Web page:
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The countertops play a great role in maintaining the overall functionality of a kitchen. It provides the necessary area to do your day-to-day cooking chores as well as a storage space for some of your most important kitchen tools. No wonder people always tend to look for the highest quality of countertops available in the market every time they plan to do a major renovation.
Countertops can come in many forms, materials, and sizes. These factors enabled everyone to have a wide range of selections to choose from. While the customer’s preference will always be the top priority, picking the most suitable countertop for their kitchen requires careful consideration and thought.
One of the things that countertop buyers used to be confused about is the term “non-porous.” This feature can often be encountered not only in countertops but to other kitchen necessities as well. But the question is what does non-porous mean?
This article will discuss everything you need to know about the difference between porous and non-porous countertops:
The basic definition of non-porous is something that is not permeable to any outside influences such as air, water, and other kinds of fluids.
If this definition is to be applied to kitchen countertops, then non-porous countertops possess a feature that doesn’t allow any penetration of air or water that could damage it in the long run. Since the countertop is also known as the working top, we always neglect the fact that some equipment or ingredients that we used for cooking contain traces of water that occasionally spills on the countertops’ surface.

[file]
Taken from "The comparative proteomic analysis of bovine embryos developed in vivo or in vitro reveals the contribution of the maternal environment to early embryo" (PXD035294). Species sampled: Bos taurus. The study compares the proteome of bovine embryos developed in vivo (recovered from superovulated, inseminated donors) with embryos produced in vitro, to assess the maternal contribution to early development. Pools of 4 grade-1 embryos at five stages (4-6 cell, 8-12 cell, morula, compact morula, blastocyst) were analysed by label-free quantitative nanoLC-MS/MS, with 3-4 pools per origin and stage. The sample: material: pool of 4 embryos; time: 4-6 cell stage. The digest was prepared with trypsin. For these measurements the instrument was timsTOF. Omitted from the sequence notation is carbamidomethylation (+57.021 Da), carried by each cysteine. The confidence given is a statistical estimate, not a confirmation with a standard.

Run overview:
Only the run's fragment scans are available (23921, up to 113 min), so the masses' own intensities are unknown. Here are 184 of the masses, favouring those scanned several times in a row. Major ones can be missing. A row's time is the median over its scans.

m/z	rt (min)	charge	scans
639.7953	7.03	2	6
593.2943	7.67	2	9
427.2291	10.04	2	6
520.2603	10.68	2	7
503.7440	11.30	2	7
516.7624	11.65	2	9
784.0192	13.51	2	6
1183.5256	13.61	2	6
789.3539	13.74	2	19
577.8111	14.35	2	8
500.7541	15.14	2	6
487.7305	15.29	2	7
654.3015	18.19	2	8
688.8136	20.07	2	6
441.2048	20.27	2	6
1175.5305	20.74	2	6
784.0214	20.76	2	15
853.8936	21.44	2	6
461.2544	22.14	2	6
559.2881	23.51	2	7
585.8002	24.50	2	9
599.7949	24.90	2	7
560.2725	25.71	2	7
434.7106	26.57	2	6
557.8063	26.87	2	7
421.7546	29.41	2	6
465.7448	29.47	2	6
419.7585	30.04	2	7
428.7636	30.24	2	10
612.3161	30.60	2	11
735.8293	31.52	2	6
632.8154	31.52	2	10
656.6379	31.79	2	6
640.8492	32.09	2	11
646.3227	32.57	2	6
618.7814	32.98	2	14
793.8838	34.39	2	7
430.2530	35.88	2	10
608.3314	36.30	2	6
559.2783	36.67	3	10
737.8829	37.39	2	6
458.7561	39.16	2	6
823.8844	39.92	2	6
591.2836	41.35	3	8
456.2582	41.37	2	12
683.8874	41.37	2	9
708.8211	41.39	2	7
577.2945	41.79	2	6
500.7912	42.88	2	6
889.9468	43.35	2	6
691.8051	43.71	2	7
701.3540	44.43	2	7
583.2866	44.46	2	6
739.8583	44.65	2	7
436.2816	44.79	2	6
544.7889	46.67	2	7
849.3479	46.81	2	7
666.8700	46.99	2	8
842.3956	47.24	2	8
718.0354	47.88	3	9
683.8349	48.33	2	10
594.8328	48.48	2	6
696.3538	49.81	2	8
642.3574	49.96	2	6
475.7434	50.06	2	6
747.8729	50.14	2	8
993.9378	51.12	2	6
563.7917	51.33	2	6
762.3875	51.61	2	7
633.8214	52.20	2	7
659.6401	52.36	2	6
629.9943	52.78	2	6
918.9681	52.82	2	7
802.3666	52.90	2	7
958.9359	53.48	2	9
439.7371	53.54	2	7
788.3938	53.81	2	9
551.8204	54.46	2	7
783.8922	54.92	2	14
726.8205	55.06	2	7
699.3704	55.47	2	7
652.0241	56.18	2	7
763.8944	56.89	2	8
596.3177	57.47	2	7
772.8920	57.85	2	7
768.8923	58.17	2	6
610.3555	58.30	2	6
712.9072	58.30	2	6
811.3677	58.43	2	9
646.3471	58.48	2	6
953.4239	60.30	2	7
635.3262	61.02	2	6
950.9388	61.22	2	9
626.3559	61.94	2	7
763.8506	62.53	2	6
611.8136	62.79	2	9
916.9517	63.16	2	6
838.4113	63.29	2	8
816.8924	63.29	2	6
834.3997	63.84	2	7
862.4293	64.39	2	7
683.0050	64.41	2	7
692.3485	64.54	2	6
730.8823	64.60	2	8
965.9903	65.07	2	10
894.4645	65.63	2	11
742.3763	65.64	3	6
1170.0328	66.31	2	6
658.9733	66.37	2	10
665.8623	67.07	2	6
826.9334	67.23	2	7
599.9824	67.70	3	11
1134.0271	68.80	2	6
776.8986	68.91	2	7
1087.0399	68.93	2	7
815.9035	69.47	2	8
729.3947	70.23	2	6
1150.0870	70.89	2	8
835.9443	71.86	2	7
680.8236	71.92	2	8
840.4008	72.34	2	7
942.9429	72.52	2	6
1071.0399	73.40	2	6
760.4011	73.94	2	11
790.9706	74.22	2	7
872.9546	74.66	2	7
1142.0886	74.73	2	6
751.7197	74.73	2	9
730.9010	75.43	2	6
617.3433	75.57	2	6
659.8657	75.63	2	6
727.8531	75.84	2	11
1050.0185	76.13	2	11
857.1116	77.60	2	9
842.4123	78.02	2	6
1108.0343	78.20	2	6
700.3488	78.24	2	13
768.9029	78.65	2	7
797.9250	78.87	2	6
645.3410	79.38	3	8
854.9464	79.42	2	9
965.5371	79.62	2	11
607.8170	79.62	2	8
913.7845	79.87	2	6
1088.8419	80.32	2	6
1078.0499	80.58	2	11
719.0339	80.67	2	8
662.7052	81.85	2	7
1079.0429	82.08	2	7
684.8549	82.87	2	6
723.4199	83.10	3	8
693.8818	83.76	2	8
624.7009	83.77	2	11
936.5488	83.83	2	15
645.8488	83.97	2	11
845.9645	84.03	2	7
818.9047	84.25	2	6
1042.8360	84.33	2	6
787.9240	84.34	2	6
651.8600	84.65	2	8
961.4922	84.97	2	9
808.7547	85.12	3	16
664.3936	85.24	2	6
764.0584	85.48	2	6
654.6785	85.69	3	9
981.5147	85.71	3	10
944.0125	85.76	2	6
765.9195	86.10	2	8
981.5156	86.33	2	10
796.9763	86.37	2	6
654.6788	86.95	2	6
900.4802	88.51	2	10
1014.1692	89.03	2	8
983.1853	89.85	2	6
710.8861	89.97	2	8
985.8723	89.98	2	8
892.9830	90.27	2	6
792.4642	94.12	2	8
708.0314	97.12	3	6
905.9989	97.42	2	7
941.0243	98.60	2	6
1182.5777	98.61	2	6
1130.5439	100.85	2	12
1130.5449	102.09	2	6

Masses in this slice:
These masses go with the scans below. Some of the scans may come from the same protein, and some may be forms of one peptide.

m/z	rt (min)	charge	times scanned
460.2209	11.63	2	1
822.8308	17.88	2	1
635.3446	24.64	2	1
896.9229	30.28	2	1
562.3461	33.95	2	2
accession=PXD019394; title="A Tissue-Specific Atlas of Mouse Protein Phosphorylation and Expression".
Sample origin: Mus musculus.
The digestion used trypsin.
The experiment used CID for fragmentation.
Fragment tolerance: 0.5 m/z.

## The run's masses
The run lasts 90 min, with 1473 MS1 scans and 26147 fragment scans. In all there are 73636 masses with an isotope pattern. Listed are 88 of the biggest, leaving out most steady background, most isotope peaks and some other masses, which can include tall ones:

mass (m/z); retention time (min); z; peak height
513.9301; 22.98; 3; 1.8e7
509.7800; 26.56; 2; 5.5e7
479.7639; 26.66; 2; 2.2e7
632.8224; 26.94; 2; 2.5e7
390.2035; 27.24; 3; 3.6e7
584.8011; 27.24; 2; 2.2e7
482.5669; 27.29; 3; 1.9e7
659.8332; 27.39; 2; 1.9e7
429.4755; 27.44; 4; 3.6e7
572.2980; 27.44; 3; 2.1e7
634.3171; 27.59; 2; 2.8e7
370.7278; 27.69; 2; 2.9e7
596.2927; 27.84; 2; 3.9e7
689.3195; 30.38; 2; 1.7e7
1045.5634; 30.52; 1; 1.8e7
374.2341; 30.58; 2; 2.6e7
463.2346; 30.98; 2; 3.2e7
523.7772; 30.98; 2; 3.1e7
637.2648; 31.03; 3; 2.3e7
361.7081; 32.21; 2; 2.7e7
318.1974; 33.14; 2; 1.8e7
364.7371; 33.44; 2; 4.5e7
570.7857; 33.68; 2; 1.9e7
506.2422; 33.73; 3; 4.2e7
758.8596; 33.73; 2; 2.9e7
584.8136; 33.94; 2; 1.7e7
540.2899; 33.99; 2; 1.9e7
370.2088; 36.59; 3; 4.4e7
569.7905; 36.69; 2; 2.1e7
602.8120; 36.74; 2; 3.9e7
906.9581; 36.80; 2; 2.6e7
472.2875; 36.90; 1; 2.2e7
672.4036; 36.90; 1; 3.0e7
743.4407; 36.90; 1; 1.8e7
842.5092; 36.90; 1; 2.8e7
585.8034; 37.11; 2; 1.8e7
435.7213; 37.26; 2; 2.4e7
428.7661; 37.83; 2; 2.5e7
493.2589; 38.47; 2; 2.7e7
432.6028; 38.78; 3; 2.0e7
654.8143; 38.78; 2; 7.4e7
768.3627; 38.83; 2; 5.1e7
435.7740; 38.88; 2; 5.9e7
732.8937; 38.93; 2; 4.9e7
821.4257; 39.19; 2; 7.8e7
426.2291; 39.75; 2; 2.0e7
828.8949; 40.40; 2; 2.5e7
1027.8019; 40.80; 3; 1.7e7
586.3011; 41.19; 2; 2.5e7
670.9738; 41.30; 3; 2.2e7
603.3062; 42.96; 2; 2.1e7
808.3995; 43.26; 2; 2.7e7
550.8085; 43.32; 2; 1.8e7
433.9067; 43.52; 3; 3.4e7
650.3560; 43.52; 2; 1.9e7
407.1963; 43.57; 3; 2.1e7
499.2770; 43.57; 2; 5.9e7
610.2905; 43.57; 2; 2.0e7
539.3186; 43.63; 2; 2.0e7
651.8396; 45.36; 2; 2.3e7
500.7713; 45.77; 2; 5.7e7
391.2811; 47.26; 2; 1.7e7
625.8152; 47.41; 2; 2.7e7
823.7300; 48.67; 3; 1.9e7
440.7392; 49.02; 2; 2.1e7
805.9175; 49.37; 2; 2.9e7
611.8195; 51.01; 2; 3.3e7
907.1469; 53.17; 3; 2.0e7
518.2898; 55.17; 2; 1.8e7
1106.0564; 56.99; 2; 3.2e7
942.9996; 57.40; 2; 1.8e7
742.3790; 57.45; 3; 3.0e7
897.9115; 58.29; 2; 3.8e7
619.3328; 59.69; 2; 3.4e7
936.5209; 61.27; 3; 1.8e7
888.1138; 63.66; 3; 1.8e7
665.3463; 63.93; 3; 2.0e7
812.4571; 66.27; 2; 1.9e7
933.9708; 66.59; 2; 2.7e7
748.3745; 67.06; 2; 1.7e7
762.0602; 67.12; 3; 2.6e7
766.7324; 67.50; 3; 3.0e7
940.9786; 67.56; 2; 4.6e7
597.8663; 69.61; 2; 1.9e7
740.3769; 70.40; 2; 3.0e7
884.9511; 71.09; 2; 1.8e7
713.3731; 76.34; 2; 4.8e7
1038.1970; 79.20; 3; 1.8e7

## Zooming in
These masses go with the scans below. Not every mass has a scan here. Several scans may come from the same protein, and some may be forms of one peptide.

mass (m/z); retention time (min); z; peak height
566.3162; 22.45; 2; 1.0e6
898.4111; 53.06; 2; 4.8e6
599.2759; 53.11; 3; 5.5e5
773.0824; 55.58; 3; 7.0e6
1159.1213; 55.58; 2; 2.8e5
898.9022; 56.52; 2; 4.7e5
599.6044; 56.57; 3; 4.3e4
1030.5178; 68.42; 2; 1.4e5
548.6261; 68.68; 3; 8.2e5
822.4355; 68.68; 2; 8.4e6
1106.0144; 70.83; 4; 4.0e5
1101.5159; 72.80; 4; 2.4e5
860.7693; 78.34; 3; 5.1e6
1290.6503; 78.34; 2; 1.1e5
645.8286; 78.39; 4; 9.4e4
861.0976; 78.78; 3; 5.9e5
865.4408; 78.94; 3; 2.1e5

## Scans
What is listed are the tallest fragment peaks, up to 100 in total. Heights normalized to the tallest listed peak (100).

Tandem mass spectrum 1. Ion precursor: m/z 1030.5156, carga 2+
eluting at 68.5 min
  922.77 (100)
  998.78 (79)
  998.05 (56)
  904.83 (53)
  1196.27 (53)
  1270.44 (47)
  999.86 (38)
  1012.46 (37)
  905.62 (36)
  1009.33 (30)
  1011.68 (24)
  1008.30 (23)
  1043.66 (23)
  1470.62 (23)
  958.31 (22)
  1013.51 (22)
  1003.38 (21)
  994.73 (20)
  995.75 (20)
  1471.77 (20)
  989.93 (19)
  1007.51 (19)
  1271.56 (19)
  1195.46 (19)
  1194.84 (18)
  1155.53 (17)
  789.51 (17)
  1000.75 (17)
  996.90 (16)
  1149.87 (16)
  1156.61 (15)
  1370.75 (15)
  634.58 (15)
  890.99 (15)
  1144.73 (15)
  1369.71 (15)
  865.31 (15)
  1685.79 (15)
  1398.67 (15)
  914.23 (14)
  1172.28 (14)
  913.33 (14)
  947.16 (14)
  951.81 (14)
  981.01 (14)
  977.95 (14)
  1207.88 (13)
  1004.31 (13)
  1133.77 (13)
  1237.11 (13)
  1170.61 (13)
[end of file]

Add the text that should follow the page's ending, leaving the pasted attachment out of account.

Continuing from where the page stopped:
Porous countertops used to have this little holes or pores where the fluids could pass through, while the non-porous variants do not.
Too much contact from water can damage specific types of countertops such as wood. This means that the non-porous feature can solve issues like water and air damages.
Countertops that doesn’t have the non-porous feature obviously falls into the category of porous countertops. While they are quite susceptible to water and air, proper care and maintenance can make them last just as long as non-porous countertops.
Non-porous countertops can be usually identified by the type of materials that you are going to use. One notable example of these is quartz. Its compact solidity combined with non-porous and non-stain features are still highly renowned by many kitchen designers up to date.
Given all of the benefits that you learned from non-porous countertops, you should also opt for one because:
If you want to know more about non-porous countertops especially those that were made from quartz, you can read the article here.